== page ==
No supergroup rumors here (sadly), but both delivered performances this week that you may have missed. First, Grace Jones killed it at the Afropunk festival, topless, in full body paint, and wielding a hula hoop through the entirety of “Slave to the Rhythm.” A crowd member did us all a favor by catching a short clip of the performance, which you can watch via Dazed Digital....more
Posts Tagged: NPR
The Hugo Award is one of the highest honors bestowed upon science fiction, a genre which is (finally) broadening to include a diversity of authors and views. That’s not a good thing, according to many white male writers and fans, who have banded together as the “Sad Puppies” to fight against what they see as affirmative action for women and writers of color who are dominating the nominations for the Hugos....more
Over the holiday weekend, Linton Weeks wrote for NPR’s History Dept. on the critical role of librarians in World Wars I and II. Weeks spoke to Cara Bertram, an archivist for the American Library Association:
The books that did make it into the hands of the troops, she says, boosted morale, provided connections to people back home and offered technical guidance.
Please help me dear God to be a good writer and to get something else accepted.
Juan Vidal examines how T.S. Eliot, Flannery O’Connor, and Madeleine L’Engle approach prayer, and how prayer helps one derive meaning in a creative life....more
In part, the crisis of The New York Public Library stems from the fact that it’s a weird entity. It’s not a state or city agency; instead, the library was founded as a private, nonprofit institution. It has always been governed by a board of trustees typically drawn from Manhattan’s 1 percent.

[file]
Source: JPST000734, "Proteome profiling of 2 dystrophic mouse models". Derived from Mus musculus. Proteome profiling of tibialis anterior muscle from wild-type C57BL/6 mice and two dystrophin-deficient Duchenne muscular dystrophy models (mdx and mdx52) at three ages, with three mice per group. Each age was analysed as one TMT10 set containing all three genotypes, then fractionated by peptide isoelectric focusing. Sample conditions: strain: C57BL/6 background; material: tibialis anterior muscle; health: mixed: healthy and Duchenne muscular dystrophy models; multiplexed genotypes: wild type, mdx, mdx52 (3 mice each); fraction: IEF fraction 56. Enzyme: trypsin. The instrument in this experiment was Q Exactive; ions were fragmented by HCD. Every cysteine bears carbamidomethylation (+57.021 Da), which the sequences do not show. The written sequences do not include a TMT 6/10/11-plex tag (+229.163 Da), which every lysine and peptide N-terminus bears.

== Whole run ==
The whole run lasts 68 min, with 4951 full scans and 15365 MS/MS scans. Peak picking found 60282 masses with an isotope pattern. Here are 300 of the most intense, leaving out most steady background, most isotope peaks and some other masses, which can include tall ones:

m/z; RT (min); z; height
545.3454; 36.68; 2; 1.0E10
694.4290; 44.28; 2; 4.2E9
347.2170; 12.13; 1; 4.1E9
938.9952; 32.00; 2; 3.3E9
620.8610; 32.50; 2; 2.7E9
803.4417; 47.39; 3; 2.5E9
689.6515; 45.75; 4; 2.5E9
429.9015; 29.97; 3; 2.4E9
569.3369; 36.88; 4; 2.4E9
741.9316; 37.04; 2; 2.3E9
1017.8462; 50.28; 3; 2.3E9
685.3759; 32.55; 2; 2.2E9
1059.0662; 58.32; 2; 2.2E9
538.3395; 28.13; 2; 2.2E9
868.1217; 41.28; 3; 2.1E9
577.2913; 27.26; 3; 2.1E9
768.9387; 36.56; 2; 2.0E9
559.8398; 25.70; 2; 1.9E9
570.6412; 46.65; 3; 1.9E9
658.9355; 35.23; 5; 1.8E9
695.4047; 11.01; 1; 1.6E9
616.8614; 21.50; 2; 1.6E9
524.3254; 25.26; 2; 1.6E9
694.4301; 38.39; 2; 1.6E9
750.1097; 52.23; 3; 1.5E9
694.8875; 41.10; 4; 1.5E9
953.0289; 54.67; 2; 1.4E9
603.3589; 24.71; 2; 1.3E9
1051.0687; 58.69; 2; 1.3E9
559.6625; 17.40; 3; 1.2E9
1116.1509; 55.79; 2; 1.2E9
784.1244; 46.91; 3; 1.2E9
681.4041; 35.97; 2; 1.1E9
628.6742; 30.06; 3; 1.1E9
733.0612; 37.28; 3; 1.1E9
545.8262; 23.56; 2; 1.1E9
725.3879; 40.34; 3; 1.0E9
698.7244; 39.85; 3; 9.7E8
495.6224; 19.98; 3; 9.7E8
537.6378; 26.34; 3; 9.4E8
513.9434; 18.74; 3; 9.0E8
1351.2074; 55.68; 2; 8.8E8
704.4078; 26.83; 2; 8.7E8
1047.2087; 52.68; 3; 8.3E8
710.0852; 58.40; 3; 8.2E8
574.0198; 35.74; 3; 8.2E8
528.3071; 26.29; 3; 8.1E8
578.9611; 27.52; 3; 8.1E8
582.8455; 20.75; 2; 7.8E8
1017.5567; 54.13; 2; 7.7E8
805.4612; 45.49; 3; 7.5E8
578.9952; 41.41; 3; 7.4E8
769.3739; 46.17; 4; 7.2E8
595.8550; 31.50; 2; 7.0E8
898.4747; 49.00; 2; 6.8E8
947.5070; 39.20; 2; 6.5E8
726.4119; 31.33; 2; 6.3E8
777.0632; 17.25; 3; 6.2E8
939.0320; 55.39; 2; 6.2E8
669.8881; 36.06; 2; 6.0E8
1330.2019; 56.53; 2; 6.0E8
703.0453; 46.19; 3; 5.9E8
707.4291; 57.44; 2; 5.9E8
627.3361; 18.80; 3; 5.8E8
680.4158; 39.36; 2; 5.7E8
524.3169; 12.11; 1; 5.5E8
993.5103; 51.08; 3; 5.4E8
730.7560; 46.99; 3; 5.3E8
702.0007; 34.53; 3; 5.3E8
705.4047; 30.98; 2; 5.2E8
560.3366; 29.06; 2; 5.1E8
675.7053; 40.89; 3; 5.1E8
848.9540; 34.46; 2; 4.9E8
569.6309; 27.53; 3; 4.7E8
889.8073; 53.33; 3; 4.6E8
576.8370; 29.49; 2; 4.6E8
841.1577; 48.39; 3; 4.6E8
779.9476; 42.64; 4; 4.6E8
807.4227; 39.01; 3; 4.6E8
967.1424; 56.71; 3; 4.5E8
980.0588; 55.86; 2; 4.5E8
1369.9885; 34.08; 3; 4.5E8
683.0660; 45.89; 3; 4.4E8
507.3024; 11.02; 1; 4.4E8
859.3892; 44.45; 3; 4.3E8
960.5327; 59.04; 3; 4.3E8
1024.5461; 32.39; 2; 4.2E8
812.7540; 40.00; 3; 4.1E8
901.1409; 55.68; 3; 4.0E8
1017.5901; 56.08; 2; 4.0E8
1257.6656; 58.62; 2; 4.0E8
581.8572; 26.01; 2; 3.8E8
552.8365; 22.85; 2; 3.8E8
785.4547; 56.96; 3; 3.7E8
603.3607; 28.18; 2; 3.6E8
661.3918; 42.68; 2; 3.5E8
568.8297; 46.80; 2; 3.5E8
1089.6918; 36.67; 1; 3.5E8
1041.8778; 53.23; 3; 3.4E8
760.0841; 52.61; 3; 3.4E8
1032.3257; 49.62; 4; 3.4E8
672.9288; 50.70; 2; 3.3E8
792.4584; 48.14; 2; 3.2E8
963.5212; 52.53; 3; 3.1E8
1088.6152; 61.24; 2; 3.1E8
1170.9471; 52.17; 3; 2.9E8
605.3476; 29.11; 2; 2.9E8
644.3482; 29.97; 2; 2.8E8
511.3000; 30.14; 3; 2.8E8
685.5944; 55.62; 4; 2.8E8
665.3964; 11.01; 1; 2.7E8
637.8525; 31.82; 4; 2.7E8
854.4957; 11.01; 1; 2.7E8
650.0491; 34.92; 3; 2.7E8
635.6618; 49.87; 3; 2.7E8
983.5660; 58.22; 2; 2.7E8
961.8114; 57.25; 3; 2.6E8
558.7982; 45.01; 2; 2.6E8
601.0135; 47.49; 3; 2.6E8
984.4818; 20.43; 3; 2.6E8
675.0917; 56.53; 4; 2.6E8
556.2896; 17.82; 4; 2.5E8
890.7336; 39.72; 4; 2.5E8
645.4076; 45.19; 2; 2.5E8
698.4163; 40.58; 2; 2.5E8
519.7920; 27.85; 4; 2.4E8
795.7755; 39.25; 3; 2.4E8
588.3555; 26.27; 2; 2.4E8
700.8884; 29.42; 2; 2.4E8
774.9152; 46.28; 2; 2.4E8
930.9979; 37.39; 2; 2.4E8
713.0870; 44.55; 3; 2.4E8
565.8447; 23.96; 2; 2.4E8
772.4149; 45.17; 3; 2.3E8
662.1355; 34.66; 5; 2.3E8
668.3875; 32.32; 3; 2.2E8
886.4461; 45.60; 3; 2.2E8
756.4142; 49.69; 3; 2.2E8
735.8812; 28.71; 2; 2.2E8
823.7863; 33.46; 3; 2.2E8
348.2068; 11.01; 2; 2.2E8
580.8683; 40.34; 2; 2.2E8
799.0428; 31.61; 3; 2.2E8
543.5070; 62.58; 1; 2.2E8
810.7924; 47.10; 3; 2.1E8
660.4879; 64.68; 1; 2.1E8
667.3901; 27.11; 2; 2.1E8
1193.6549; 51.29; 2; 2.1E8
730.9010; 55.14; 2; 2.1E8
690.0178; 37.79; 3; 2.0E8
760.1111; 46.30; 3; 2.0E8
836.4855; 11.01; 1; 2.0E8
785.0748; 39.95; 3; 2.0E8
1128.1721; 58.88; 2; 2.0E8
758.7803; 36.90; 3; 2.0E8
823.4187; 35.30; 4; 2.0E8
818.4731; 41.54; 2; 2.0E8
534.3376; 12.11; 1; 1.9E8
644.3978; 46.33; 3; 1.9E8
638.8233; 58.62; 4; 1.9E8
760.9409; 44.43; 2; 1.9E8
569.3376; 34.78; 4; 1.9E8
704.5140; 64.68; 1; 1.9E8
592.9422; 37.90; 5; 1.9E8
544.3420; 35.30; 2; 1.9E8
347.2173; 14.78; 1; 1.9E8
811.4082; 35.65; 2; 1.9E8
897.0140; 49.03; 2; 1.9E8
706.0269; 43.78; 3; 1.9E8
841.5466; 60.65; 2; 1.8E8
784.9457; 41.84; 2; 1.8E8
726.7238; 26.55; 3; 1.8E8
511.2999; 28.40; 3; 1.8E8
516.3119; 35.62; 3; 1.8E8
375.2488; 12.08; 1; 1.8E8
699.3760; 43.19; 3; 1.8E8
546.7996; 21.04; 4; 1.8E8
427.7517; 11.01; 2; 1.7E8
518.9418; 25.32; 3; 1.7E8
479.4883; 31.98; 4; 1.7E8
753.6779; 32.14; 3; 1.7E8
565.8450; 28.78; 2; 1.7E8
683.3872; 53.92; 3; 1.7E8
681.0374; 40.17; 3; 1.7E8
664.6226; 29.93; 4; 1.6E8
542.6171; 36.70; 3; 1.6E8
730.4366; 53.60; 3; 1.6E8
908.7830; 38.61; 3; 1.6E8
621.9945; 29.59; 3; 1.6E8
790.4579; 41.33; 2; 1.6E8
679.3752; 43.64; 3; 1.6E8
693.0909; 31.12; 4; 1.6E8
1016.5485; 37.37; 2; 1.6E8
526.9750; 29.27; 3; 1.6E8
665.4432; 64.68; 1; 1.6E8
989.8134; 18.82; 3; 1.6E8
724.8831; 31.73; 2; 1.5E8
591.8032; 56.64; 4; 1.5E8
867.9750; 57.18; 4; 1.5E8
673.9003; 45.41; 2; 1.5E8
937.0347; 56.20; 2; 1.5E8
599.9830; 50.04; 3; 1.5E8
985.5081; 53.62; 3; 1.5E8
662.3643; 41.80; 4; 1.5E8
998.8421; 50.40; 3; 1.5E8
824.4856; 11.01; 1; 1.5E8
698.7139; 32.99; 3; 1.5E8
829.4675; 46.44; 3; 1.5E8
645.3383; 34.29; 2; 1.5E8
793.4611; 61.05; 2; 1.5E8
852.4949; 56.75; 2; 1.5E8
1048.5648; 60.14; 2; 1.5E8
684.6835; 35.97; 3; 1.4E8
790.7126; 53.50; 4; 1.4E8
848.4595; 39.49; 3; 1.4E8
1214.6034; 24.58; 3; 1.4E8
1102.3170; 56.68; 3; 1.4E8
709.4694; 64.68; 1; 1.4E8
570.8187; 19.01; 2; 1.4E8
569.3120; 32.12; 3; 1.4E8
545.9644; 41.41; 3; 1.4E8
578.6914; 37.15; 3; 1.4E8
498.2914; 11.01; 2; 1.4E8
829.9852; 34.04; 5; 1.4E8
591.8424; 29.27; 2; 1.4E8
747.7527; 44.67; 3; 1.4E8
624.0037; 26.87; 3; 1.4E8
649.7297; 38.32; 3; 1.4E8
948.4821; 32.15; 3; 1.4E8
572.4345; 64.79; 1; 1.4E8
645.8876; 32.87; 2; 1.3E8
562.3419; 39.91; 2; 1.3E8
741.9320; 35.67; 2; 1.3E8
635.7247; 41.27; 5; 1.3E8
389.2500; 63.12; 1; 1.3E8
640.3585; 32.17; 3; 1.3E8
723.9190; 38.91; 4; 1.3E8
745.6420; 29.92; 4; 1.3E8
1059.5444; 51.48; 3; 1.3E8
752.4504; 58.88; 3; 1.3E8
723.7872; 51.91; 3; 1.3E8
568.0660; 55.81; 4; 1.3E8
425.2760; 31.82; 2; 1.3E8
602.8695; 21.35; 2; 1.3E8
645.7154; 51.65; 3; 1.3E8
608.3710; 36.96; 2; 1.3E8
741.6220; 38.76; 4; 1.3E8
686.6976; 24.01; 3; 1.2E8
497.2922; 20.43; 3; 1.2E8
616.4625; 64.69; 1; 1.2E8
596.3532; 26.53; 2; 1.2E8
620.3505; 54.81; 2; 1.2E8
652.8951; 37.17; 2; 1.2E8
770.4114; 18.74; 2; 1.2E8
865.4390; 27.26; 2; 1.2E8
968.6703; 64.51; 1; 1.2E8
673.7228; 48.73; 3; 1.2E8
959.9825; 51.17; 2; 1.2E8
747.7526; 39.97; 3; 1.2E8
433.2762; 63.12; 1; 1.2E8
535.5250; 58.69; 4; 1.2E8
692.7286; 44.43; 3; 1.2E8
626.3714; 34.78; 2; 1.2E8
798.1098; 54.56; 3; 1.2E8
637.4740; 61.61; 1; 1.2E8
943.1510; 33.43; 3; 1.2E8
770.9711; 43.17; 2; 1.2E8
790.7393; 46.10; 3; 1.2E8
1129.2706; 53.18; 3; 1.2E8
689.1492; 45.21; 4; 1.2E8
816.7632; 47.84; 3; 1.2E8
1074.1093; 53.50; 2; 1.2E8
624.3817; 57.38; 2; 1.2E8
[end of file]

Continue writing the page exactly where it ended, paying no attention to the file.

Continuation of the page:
Part of [Gandhi’s] genius was he was able to broaden out the appeal of the independence movement…But the way he did it was by using Hindu iconography and stories, mythology…He was personally very unprejudiced about this..But for Muslims, ordinary Muslims, who would see this and listen to these speeches and so forth, he seemed like a Hindu figure more than a national figure.
So begins a piece on NPR from Roxane Gay on the New York Times’s newly released summer reading list, which features zero authors of color. Gay argues that national outlets with wide-ranging audiences, like NYT or NPR, should not and cannot afford to continue leaving out extraordinary works by a diversity of authors....more
China represents a huge marketplace for any product, and book publishers have finally caught on. More than 10,000 Chinese books were available at the Book Expo America. But as publishers race to embrace the Chinese market and bring Chinese authors to the West, censorship by the world’s largest authoritarian state represents a real challenge....more
Tea has a myriad of shapes. If I may speak vulgarly and rashly, tea may shrink and crinkle like a Mongol’s boots. Or it may look like the dewlap of a wild ox, some sharp, some curling as the eaves of a house.
The funny thing is it’s hard to explain, because it has nothing to do with The Bachelor and The Bachelorette. It has everything to do with The Bachelor and The Bachelorette.
Chris Harrison, host of The Bachelor/Bachelorette, has written a novel, which he describes as “an extension of [his] brand.” NPR has the whole story....more